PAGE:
The AP says EXPERTS say the idea that the Ohio River basin needs to worry about drinking water is wrong.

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Posts misuse Ohio River map to distort contamination area

However, officials said, areas in Central Ohio were unlikely to be impacted. And water quality experts say the idea that the entire Ohio River basin needs to worry about its drinking water is wrong.

The concentration of butyl acrylate, the only contaminant of concern that has been detected in the Ohio River, is much lower than the threshold considered hazardous, according to Patrick Ray, assistant professor of environmental engineering at the University of Cincinnati.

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That concentration will continue to decrease as it moves downstream, Ray said, as a result of evaporation, dilution in a large body of water, and a little bit of decomposing. It’s likely to be nearly undetectable when it reaches Cincinnati in several days, he added.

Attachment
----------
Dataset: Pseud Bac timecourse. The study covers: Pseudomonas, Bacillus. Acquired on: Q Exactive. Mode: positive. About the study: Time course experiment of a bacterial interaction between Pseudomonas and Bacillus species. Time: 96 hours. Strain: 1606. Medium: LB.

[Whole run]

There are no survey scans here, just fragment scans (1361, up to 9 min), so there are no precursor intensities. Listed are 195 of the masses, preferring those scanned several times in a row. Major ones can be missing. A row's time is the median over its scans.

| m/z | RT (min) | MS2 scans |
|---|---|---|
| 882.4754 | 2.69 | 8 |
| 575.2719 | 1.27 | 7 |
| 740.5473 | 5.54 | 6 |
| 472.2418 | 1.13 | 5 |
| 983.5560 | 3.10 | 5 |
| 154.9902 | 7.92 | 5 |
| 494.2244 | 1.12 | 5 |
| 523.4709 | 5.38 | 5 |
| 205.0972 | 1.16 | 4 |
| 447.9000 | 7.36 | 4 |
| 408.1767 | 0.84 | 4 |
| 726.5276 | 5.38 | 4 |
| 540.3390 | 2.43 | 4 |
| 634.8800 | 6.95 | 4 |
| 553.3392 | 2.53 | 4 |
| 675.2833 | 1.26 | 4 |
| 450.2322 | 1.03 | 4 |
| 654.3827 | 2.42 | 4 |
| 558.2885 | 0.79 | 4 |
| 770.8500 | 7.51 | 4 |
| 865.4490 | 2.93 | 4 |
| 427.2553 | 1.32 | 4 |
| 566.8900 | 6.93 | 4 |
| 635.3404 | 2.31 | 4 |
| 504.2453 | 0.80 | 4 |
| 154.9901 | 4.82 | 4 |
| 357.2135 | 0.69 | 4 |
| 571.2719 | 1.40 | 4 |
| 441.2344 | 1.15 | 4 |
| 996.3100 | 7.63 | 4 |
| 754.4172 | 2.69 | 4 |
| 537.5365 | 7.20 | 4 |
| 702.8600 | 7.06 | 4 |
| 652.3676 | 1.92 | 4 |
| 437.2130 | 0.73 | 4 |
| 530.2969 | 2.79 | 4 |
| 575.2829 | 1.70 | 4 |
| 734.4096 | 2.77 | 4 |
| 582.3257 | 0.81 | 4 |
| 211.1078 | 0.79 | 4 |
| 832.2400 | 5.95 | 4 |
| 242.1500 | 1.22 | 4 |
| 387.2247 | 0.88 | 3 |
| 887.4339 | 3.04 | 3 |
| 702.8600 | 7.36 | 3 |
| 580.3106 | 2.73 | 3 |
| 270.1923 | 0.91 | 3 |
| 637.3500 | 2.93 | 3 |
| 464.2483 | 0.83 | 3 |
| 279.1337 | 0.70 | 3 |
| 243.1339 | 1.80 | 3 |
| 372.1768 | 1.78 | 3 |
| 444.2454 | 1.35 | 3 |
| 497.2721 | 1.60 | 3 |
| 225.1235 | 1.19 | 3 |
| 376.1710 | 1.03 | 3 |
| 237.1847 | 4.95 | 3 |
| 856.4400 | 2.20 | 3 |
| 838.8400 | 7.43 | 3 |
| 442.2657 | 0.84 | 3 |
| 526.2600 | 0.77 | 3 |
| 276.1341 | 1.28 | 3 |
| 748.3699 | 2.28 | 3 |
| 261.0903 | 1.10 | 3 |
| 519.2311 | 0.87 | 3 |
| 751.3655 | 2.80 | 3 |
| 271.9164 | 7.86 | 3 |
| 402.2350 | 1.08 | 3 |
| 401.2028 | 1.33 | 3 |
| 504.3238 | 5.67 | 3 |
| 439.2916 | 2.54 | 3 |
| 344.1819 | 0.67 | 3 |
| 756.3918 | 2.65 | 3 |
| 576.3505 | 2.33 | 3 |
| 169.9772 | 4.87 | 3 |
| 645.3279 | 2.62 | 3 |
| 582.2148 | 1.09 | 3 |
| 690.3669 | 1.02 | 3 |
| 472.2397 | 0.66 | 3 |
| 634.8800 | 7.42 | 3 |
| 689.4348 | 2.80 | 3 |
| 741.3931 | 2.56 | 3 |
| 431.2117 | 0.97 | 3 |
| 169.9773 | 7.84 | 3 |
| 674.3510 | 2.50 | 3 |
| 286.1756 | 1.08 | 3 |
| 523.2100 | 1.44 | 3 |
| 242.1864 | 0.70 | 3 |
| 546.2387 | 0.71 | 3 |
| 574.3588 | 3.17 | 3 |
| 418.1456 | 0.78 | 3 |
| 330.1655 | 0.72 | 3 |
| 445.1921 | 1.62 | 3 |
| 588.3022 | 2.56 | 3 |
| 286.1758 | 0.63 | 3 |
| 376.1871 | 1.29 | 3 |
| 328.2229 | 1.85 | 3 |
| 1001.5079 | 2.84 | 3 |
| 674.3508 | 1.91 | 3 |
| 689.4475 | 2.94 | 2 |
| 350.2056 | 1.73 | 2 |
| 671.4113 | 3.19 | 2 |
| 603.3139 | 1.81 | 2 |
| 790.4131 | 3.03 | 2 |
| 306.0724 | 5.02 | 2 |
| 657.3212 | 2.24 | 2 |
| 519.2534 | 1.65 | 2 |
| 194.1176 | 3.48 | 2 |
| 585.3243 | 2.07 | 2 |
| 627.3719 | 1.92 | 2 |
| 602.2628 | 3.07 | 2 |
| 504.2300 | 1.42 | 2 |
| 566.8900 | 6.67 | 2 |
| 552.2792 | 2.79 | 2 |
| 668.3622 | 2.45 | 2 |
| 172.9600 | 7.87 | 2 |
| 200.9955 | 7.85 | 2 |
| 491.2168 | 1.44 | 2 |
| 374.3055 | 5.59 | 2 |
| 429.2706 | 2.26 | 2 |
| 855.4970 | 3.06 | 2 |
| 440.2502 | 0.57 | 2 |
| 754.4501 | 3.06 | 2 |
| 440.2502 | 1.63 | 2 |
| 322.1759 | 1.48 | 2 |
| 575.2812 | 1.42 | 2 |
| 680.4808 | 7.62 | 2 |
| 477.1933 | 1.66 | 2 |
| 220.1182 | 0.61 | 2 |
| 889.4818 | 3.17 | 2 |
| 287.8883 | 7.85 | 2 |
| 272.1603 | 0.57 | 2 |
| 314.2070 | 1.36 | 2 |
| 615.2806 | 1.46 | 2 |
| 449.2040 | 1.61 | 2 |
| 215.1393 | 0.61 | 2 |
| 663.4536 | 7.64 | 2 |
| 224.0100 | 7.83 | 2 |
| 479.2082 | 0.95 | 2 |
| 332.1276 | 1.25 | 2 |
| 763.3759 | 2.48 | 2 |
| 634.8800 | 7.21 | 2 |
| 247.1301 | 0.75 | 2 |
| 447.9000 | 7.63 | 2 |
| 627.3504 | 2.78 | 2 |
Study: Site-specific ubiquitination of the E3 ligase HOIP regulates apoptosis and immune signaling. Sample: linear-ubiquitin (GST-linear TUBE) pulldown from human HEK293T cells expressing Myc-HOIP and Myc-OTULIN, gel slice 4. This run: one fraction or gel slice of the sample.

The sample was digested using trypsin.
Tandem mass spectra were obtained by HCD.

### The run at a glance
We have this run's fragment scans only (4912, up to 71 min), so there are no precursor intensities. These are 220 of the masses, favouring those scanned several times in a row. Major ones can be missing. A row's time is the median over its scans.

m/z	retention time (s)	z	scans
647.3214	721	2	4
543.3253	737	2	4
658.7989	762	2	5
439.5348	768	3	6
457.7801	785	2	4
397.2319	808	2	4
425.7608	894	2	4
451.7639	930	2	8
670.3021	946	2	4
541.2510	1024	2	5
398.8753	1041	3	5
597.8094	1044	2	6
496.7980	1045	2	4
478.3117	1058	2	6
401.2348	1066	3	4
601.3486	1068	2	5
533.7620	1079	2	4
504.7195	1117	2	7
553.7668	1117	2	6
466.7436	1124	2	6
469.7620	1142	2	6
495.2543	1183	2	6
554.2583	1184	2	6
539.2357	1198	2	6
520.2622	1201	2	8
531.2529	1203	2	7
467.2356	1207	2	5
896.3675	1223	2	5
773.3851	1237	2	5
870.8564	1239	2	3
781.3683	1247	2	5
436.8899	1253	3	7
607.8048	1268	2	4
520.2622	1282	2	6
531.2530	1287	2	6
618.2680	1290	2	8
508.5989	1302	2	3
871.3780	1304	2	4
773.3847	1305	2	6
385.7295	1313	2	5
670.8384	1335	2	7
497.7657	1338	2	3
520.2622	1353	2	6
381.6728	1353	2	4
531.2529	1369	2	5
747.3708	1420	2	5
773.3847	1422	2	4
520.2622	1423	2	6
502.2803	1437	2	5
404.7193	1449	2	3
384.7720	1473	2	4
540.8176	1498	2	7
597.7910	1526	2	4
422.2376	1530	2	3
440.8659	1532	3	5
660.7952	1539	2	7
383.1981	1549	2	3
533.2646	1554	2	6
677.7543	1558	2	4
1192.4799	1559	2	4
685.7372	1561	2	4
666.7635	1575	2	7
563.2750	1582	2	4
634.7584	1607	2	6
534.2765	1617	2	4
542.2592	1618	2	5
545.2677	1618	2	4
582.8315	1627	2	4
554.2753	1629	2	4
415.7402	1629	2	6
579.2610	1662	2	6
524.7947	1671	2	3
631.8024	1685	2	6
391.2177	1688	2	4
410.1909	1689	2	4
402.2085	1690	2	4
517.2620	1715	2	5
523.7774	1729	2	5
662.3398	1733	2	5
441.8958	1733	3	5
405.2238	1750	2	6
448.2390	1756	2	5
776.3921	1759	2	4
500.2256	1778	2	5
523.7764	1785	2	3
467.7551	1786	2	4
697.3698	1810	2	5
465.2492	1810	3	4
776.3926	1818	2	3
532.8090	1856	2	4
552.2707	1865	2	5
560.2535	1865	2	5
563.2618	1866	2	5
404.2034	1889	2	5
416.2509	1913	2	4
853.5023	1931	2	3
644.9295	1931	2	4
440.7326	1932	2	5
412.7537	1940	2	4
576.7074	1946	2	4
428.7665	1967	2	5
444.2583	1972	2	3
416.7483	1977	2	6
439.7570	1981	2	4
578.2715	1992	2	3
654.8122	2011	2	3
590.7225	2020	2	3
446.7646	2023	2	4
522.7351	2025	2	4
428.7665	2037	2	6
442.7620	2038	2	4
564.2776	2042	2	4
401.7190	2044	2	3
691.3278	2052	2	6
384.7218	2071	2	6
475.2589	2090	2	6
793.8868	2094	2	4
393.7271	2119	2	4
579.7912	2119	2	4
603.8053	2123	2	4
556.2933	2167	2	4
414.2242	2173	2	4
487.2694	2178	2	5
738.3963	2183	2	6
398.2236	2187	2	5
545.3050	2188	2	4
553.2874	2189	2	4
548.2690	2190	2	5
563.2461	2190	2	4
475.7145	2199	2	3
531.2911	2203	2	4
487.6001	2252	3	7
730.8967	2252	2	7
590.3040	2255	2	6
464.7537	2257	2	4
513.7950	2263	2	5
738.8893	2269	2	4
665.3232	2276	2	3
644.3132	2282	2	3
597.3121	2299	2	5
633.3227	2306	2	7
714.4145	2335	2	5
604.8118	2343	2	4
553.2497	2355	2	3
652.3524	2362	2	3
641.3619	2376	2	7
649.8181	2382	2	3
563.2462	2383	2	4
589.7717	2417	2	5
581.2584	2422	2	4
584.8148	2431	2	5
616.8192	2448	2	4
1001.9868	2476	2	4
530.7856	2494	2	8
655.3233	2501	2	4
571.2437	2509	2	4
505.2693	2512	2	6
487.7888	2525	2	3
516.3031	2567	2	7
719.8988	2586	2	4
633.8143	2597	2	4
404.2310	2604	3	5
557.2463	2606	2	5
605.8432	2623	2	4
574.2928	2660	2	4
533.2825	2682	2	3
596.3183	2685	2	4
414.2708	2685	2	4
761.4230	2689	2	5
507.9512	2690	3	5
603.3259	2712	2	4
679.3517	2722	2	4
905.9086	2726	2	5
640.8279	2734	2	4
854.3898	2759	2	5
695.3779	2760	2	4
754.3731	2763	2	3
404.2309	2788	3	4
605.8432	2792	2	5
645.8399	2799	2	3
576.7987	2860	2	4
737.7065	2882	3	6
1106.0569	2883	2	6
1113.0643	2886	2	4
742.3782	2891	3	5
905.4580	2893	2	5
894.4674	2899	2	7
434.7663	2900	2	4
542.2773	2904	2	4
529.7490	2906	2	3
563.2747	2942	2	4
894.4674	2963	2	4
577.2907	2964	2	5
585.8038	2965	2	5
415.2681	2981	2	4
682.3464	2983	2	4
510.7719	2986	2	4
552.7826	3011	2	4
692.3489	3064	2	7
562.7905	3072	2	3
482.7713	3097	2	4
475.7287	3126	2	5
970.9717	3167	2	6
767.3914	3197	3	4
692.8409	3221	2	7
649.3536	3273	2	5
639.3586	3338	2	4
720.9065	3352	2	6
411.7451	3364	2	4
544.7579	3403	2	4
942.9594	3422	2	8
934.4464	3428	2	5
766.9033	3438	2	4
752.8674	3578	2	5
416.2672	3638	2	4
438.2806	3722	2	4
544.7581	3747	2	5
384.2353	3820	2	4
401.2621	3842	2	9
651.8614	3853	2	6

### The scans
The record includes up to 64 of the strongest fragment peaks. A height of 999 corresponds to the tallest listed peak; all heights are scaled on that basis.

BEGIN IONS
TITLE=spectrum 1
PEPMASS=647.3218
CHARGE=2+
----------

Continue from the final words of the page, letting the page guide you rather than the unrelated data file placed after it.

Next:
The Ohio EPA agreed that the contaminant amounts found so far don’t pose a risk for cities that rely on the river for its drinking water.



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